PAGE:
‘By-the-by, the name “Plough” is objected to, as sounding like a public-house.... How could we choose a name that would signify[466] entire dependence on God?... The Plough appears to be flourishing. Boys come to it even from what we call the large Government School. Numbers have arisen to about 113. To-day I had no fewer than seven rather superior boys from the Plough. They come for religious conversation and Bible pictures.’

On the 17th of June 1891 she wrote to Mrs. Gardiner about the recent death of that remarkable man, Bishop French,—no longer holding the position of a Bishop, but working as a simple Missionary.

‘My dear Mrs. Gardiner,—Though June in the plains is not the most favourable month for letter-writing, especially to a Septuagenarian, I will not let your kind note remain longer unanswered.

‘Yes, indeed, our late loved Bishop French was a saint, one whose memory is sweet, whose example is lofty. You will have seen the article in the Panjab Mission News. I think that it was written by Rowland Bateman, who, so like himself, feels not having rushed off in all the heat, to have been at the side of his venerated Friend, left alone in a land of strangers. But the dear Saint was not alone! What a glorious ending to his beautiful course! He reminds one, when dying in the grapple with Muhammadanism in the very home of its birth, of the Swiss hero, who broke the phalanx of the enemy by clasping the spears of the foremost in his arms, and so receiving them into his breast.
“‘Make way for liberty,’ he cried;
‘Make way for liberty!’—and died.”

‘Of course there will be a Memoir of Bishop French,—but where is the Boswell competent to write it? Who could give all the delicate touches, needed for a perfect portrait of one with so many idiosyncrasies?

‘How well I remember the dear Bishop coming all the way from Lahore,—when there was no railway,—to visit me, when I was supposed to be dying.[131] He sat by my bedside, gently talking. I do not remember that I said anything to him. I was looking up at his face, and thinking what a lovely medallion might be made of it in wax! It was an earthly thought; but when you recall the delicate features, pure complexion, and saintly look, of that countenance, you will hardly wonder at the sick woman’s reflection.

‘My letters, or rather letter, from England came in when I was[467] engaged in writing, and you will not wonder at the blot on the last page.... I feel now disinclined to write at all. My beloved sister, Mrs. Hamilton, has been seriously ill; but, thank God, to-day’s account of her is good.—Yours affectionately,

C. M. Tucker.


‘(From the Hills) July 4, 1891.

‘I am not timid about snakes; but H. has seen four lately, and it is only common-sense to look under one’s bed, as the heat compels open windows and doors. I have only fish-insects and tarantulas at present, but am promised plenty of scorpions, centipedes, and leeches, in the rains. You know I have not your talent for squashing reptiles; and if I called out for help in the unpleasant business, I doubt whether any one would hear me. I rather think that this will be my last visit to the Hills, and that Amritsar will be my Sanatarium in future.’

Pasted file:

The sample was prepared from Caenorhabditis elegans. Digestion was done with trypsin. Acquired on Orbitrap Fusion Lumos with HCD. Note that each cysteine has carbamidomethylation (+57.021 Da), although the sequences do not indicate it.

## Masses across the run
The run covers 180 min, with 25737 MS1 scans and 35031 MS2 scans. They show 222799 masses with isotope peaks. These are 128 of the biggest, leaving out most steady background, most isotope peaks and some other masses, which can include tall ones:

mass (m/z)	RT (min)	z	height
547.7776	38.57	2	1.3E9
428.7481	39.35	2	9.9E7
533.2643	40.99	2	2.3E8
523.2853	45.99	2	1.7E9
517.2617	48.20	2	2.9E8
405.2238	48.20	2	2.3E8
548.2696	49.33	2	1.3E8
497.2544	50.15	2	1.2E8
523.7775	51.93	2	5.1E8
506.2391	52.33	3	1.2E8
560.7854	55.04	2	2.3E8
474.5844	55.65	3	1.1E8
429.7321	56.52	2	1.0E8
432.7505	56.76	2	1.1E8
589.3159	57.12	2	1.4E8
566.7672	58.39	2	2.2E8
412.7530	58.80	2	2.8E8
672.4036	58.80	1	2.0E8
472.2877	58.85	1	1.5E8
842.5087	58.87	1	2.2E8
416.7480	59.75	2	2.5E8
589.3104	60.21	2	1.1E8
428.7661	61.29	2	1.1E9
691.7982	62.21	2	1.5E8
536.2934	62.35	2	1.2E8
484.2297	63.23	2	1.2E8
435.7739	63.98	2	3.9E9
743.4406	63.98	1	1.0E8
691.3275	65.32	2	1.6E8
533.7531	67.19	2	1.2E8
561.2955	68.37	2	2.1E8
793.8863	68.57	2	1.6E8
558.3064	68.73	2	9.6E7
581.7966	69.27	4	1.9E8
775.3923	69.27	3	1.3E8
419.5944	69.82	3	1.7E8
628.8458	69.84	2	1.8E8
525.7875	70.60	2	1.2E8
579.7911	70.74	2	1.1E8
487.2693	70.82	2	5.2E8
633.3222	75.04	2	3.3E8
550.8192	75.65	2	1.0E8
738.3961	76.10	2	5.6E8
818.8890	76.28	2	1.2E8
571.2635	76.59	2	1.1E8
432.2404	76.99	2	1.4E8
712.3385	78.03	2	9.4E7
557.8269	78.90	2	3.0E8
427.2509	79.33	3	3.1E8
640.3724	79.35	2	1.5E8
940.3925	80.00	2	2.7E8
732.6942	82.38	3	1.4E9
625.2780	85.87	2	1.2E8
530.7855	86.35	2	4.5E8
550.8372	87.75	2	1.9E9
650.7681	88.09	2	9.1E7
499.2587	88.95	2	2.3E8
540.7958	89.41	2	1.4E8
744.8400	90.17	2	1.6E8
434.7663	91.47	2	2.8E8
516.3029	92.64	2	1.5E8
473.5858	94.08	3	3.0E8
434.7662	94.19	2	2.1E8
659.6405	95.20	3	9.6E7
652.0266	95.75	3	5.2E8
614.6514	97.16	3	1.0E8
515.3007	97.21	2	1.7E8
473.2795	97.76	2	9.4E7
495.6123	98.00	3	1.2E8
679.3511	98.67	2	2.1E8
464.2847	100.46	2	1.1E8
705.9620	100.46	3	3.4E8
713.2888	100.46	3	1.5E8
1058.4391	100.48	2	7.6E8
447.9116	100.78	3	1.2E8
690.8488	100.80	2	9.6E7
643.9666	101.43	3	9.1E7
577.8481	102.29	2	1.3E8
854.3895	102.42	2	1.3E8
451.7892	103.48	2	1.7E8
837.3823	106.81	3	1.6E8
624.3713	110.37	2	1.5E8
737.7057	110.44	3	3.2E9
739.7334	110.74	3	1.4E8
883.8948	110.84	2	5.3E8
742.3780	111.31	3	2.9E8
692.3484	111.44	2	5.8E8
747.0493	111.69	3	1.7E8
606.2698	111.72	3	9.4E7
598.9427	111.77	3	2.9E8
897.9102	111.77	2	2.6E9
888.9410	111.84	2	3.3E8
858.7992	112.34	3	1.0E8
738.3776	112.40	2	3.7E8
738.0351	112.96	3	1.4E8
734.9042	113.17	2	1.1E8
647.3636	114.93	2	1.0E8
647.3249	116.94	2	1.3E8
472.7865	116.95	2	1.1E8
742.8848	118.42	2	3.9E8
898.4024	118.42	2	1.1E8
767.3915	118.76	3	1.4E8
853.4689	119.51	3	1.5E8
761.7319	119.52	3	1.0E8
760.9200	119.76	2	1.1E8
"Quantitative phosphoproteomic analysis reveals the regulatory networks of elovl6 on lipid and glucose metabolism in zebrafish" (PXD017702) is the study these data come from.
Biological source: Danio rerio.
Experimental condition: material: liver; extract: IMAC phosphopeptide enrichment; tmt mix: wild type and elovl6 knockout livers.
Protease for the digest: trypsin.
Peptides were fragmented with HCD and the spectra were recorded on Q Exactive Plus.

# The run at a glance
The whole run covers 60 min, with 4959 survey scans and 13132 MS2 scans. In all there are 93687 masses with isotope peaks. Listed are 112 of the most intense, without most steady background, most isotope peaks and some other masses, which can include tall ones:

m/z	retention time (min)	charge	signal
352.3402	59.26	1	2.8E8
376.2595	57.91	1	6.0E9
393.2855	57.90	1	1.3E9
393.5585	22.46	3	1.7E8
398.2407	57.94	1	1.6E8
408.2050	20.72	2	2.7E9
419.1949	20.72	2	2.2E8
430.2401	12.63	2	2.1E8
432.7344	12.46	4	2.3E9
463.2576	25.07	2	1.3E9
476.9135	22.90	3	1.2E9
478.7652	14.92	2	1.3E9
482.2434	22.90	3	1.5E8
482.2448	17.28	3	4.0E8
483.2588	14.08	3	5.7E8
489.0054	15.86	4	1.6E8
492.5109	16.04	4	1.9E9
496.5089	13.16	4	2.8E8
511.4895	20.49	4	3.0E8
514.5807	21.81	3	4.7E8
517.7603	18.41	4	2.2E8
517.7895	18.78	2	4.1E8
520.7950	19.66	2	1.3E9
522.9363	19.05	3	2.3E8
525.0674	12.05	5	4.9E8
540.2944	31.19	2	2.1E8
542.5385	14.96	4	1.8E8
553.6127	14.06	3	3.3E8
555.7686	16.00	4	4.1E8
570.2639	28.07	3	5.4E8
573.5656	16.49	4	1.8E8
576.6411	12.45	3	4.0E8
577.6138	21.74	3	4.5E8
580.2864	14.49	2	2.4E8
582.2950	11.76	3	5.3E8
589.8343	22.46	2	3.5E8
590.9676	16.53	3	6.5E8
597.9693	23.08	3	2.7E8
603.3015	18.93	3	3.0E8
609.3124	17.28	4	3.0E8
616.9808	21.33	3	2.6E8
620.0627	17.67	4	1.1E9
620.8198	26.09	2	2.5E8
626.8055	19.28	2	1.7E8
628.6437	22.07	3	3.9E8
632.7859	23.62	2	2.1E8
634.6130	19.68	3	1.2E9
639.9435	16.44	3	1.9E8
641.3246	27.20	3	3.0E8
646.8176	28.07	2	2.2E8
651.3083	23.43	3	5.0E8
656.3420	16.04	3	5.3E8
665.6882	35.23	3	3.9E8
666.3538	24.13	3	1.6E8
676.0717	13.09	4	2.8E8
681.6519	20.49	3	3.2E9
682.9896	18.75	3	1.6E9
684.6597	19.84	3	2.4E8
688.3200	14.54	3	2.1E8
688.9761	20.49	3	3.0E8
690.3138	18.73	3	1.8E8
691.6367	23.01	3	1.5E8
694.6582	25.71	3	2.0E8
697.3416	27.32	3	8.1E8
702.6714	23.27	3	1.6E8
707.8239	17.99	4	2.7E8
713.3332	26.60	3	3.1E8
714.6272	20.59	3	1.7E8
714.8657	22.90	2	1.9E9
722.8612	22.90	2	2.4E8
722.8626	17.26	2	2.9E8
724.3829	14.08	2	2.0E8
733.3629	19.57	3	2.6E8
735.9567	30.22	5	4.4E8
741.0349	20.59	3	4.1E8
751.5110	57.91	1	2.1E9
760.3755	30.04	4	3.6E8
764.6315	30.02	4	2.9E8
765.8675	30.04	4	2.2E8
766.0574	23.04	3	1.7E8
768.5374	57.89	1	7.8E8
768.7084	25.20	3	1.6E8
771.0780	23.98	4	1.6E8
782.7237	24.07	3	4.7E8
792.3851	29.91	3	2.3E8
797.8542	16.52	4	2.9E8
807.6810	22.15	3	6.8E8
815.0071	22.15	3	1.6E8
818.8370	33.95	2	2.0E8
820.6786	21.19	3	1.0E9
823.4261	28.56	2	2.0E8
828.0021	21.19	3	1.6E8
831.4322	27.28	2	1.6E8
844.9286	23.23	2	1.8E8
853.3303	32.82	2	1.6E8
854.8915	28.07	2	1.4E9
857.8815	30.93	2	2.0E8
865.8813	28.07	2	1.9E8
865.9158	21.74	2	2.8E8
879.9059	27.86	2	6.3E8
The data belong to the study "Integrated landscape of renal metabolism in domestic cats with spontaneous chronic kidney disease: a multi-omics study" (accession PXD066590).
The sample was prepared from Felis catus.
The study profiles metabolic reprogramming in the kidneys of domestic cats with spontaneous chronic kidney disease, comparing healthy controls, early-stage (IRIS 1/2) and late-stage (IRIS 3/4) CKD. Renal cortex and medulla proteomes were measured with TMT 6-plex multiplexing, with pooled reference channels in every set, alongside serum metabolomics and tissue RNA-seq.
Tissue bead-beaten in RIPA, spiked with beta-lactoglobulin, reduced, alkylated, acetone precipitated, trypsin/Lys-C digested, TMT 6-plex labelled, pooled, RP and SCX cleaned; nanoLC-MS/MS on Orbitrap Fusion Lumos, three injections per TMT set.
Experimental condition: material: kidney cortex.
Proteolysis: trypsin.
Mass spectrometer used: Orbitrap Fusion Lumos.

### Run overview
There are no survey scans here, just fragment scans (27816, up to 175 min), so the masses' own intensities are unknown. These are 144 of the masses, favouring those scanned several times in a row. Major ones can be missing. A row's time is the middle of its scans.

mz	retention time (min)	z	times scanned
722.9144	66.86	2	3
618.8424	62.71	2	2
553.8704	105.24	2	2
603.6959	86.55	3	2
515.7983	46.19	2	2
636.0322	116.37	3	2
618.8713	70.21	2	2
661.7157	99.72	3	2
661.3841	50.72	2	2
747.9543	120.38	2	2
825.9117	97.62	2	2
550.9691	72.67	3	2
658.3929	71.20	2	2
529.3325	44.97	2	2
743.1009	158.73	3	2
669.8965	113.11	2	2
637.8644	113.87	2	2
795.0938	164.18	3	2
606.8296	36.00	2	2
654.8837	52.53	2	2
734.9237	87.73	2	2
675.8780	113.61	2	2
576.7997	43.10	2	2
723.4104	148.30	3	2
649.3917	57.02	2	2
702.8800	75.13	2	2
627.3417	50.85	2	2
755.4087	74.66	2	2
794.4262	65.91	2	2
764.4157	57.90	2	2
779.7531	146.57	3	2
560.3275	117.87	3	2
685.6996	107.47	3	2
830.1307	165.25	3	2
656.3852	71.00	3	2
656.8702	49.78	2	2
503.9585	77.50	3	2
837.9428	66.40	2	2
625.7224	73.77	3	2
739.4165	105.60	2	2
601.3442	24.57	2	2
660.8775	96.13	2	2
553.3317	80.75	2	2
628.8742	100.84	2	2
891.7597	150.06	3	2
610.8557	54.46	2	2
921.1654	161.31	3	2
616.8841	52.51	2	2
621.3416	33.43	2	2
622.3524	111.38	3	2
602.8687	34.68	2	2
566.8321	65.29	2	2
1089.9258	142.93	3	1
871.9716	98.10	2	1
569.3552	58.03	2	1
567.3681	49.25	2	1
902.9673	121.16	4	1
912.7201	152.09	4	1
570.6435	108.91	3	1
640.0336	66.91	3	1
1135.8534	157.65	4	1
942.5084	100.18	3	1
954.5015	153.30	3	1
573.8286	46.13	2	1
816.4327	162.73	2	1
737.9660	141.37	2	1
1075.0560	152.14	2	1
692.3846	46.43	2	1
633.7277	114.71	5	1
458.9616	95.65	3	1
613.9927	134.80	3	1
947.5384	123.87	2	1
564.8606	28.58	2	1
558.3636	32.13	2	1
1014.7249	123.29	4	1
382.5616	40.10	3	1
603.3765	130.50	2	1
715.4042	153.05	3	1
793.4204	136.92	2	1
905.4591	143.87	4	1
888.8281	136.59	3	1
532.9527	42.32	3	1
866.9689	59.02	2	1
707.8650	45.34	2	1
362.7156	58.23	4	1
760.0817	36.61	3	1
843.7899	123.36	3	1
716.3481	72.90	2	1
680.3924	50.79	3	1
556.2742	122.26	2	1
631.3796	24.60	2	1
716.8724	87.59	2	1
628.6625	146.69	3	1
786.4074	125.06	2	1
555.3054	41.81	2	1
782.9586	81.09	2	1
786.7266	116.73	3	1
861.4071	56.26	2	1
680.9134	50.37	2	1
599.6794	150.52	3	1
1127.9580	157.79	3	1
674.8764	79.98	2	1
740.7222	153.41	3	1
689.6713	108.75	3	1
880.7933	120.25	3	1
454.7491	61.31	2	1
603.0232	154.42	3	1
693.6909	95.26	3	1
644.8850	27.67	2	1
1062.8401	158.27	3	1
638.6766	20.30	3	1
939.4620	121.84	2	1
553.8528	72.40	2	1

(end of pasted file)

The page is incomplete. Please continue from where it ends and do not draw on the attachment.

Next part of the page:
The two next letters to Miss Dixie are about the outbreak of smallpox in Batala. She was ‘quite ready to nurse a smallpox patient, should the malady spread.’ And again,—’ Why should I delay my return? As a Missionary, I am liable any day to meet children with smallpox full out. I hope to be with you in about a fortnight.’


‘Batala, July 29, 1891.

‘It is very kind of you to ask what kind of things would be most useful here. For sale, pretty little articles of dress for English children, from one day old to five years, are most readily disposed of. We are afraid of woollen articles, as they are so difficult to keep. White ants are a real puzzle at Batala.... Happily cotton or silk they attack much less. Gentlemen’s neckties, of a fashionable shape, would be likely to sell well. Station-people in India think at least as much about fashion as Londoners do. A few pretty cosies and toilet or tea-table covers would be nice, and some elegant dolls. These would suit for sales. For presents in schools—cheap dolls, gay and rather gaudy; bags, with cotton and tape; kurtas, common gay print, that will wash. I dare say that Miss Cockle could supply a pattern. The kurtas need to be made of Oriental shape, or they would not be worn by the school-children.’


An attack of ophthalmia in her eyes, which must have caused much suffering, is made light of in her letters; and in the same passing manner she alludes to a fall, whereby her face was turned black and blue. The main point i............